The Imperfect Harvest by Elder Vern P. Stanfill of the Seventy | Summary talk for April 2023 General Conference

The Imperfect Harvest by Elder Vern P. Stanfill of the Seventy | Summary talk for April 2023 General Conference


The article opens with Elder Stanfill’s childhood memories of growing up in southwest Montana, where the changing seasons, particularly the fall harvest season, held special significance. It describes the hard work and reliance on favorable weather for a successful harvest, highlighting the uncertainties that farmers faced. He reminisces about helping their father with harvesting grain and learning about the equipment used for this task.

He shares a poignant memory of their father’s response to finding some kernels of grain in the chaff on the ground, presenting them with a critical look. The father’s response was, “It is good enough and the best that this machine can do.” This experience left the author pondering the imperfections of the harvest.

Elder Stanfill then transitions to a broader discussion about the pursuit of perfection and the pressures individuals often feel in today’s world. It acknowledges the prevalence of social media, unrealistic expectations, and self-criticism, which can lead to feelings of inadequacy. The article also mentions the potential misinterpretation of the Savior’s call to “be ye therefore perfect.”

A key distinction is made between perfectionism and being perfected in Christ. Perfectionism is described as an impossible, self-imposed standard that often leads to guilt, anxiety, and isolation. In contrast, becoming perfected in Christ is presented as a process guided by the Holy Ghost, with standards set by a loving Heavenly Father. This process emphasizes who individuals are in God’s sight and encourages personal devotion and faithfulness. It is highlighted that the Savior’s grace can make up for human imperfections.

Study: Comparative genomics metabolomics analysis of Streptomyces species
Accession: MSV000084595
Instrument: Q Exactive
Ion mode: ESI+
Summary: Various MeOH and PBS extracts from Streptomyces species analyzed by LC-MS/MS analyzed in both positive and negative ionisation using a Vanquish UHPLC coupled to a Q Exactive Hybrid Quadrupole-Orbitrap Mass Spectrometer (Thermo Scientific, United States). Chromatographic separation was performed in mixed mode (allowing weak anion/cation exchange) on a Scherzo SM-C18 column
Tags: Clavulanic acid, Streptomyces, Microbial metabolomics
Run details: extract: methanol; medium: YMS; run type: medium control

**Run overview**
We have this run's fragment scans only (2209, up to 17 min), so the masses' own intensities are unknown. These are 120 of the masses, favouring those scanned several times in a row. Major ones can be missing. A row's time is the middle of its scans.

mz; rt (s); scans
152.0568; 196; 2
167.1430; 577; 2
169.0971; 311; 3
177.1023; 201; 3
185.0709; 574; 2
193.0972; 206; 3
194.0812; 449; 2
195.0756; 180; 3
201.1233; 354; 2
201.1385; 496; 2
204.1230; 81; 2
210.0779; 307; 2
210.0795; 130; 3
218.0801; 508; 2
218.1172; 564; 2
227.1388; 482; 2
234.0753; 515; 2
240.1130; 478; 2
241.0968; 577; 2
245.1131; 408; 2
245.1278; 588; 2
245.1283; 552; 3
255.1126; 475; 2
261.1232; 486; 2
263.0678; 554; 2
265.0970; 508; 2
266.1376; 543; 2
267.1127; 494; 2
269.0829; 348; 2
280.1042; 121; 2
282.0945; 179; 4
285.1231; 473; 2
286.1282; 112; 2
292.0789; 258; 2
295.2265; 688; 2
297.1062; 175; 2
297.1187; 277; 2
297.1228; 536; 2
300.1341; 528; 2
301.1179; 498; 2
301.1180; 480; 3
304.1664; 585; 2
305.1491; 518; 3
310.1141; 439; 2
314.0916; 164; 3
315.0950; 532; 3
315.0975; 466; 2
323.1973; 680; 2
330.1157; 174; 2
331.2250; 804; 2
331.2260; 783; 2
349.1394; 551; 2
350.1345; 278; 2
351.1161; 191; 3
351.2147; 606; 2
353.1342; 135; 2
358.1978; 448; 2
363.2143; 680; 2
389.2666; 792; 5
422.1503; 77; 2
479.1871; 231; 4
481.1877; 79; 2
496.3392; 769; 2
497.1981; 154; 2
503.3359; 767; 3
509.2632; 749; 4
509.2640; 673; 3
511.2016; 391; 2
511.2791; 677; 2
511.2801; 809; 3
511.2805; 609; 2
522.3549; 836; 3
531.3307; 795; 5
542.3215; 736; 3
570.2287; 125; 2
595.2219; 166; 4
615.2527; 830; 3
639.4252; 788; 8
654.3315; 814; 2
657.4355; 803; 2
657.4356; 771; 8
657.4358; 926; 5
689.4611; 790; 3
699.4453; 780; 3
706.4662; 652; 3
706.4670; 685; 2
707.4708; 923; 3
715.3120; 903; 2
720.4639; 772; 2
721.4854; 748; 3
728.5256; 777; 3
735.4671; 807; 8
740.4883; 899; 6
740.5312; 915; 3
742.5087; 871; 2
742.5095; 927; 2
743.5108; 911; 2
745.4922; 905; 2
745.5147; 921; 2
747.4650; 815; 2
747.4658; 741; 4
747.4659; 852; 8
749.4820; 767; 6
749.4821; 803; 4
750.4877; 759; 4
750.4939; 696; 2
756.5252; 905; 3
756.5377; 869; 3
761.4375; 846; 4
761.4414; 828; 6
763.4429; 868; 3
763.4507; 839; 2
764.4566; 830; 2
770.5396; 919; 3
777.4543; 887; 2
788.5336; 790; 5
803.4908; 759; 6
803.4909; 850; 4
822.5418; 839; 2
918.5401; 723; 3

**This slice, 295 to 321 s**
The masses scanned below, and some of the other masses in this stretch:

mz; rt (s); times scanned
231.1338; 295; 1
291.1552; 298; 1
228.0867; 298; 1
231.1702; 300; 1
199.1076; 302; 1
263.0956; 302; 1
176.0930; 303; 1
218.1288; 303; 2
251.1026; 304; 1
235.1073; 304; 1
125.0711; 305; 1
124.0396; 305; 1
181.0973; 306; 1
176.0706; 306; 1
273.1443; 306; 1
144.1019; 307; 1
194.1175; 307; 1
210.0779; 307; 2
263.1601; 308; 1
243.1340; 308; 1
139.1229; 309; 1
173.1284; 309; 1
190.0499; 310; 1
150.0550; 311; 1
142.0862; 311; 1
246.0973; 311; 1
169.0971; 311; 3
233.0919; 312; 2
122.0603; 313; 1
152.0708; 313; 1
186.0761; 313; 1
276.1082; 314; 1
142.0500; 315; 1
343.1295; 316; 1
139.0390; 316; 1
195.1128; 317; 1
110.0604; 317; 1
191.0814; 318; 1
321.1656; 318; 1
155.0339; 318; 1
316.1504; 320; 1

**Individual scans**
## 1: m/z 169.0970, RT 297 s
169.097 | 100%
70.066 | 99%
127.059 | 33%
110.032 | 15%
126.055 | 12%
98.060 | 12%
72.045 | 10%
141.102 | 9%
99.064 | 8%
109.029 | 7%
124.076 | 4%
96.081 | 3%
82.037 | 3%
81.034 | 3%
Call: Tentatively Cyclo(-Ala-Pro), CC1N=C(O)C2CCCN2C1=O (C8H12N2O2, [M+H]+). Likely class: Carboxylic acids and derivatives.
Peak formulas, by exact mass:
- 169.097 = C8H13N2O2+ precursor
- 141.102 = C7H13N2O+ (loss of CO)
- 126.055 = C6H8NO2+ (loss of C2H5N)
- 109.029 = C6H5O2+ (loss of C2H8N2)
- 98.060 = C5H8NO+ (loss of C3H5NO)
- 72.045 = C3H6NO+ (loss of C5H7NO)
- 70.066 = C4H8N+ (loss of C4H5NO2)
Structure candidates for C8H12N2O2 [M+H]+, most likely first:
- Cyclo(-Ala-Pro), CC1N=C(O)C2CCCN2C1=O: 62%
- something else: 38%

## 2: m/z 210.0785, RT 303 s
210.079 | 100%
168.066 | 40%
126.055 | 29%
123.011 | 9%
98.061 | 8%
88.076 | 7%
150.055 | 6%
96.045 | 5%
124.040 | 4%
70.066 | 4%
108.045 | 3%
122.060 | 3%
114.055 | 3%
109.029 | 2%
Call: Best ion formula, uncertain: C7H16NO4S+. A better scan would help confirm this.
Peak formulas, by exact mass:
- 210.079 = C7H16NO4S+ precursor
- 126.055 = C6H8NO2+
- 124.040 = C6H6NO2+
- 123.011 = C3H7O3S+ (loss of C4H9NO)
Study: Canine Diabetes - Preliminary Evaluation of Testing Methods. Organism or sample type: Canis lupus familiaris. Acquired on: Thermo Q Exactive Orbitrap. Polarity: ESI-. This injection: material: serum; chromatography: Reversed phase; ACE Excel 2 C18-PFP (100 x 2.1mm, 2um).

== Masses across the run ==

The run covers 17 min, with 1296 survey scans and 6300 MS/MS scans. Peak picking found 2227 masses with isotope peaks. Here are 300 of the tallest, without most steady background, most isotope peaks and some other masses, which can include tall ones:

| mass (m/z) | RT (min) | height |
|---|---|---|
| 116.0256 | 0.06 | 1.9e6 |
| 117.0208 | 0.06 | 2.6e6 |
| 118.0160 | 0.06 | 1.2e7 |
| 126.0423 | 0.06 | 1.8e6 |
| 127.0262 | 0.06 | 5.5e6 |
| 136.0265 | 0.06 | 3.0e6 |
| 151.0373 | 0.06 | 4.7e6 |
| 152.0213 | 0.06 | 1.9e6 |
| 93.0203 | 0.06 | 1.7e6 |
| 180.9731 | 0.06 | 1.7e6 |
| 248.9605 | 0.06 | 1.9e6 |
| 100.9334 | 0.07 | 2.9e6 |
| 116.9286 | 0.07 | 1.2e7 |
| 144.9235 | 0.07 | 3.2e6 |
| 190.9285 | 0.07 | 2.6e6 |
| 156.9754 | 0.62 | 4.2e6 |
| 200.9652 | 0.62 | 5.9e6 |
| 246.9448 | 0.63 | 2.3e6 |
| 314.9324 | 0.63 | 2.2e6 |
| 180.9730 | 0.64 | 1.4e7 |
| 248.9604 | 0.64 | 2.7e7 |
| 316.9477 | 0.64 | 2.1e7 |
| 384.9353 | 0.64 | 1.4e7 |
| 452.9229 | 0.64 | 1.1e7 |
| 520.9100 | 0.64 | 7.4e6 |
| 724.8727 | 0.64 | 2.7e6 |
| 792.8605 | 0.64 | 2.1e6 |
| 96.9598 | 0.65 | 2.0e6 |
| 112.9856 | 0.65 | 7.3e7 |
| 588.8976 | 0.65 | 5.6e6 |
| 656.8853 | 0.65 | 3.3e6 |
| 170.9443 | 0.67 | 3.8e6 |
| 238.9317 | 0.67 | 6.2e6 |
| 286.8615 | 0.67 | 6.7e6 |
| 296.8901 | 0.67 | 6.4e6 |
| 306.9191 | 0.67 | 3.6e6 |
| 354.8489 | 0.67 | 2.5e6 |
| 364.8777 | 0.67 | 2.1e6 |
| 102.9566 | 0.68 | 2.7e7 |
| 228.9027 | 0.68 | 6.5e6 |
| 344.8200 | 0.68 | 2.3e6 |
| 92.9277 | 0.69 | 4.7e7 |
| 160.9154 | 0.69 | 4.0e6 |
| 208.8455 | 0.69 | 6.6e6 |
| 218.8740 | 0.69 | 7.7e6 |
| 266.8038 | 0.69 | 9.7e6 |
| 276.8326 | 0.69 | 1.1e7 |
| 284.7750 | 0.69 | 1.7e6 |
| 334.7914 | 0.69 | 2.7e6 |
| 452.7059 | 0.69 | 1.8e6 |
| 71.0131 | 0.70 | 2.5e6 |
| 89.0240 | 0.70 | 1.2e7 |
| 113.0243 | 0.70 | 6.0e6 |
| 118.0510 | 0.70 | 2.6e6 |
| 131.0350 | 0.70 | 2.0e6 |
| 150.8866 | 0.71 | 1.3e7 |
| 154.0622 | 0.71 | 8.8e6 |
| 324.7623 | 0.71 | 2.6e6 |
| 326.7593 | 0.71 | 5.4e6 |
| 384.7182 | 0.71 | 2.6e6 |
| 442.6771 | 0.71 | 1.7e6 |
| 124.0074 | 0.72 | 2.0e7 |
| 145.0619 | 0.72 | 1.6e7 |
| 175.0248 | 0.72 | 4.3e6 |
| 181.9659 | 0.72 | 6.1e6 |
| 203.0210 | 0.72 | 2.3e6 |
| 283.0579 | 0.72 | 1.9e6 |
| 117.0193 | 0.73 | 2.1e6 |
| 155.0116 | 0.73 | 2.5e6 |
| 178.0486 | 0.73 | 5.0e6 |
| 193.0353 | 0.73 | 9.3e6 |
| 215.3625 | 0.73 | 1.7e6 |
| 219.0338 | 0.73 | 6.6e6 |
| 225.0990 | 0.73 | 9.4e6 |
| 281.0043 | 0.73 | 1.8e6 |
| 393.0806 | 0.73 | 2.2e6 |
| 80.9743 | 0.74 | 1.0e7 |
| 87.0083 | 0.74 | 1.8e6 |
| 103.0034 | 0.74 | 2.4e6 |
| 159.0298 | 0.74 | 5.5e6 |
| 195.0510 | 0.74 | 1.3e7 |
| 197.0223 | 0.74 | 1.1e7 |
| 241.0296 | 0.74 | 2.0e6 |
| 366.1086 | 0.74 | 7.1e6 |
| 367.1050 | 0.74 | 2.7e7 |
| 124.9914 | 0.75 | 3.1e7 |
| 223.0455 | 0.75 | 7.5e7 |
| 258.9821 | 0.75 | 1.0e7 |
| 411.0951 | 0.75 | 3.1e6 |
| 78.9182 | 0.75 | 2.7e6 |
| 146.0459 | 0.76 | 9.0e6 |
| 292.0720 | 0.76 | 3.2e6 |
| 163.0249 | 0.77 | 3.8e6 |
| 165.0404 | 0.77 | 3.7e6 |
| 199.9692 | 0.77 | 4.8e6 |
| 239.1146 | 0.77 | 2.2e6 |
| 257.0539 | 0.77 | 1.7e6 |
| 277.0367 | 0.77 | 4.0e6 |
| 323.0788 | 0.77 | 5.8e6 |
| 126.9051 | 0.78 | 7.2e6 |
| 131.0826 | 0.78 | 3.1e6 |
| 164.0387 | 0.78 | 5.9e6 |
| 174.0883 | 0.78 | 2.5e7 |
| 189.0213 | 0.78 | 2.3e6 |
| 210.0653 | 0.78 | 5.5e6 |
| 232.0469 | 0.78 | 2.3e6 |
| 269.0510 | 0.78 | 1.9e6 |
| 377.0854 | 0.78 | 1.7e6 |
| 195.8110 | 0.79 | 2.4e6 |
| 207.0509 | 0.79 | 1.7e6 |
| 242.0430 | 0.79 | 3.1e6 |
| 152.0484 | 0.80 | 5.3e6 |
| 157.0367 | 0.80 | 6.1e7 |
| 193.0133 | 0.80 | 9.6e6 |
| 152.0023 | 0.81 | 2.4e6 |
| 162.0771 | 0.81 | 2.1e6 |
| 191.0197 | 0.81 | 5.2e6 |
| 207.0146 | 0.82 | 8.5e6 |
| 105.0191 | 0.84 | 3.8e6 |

Although Elder Stanfill does not specifically mention scrupulosity by name, in Latter-day Saint (LDS) terminology, scrupulosity refers to a condition characterized by excessive and obsessive religious or moral concerns, often accompanied by an overwhelming fear of committing sin or making mistakes. Individuals with scrupulosity may experience extreme anxiety, guilt, or doubt related to their religious beliefs and practices. This condition can lead them to engage in compulsive behaviors, such as excessive prayer, confession, or ritualistic actions, in an attempt to alleviate their distress and achieve a sense of religious purity.

Elder Stanfill offers a biblical example of the feeding of the five thousand to illustrate the concept of offering what may seem inadequate. The story emphasizes the faith of a young boy who offered five barley loaves and two small fishes, which appeared insufficient for the task at hand. However, the Savior blessed and multiplied the offering, demonstrating that He can perfect humble offerings.

Another biblical example is provided from the story of Peter walking on water. Peter initially displayed great faith by stepping out of the boat to walk toward Jesus on the water. However, when he noticed the wind and began to doubt, he started to sink. Elder Stanfill suggests a compassionate conversation between Peter and the Savior, where Jesus reassures Peter that his offering is acceptable, and even in moments of faltering, the Savior is there to lift him up and make his offering perfect.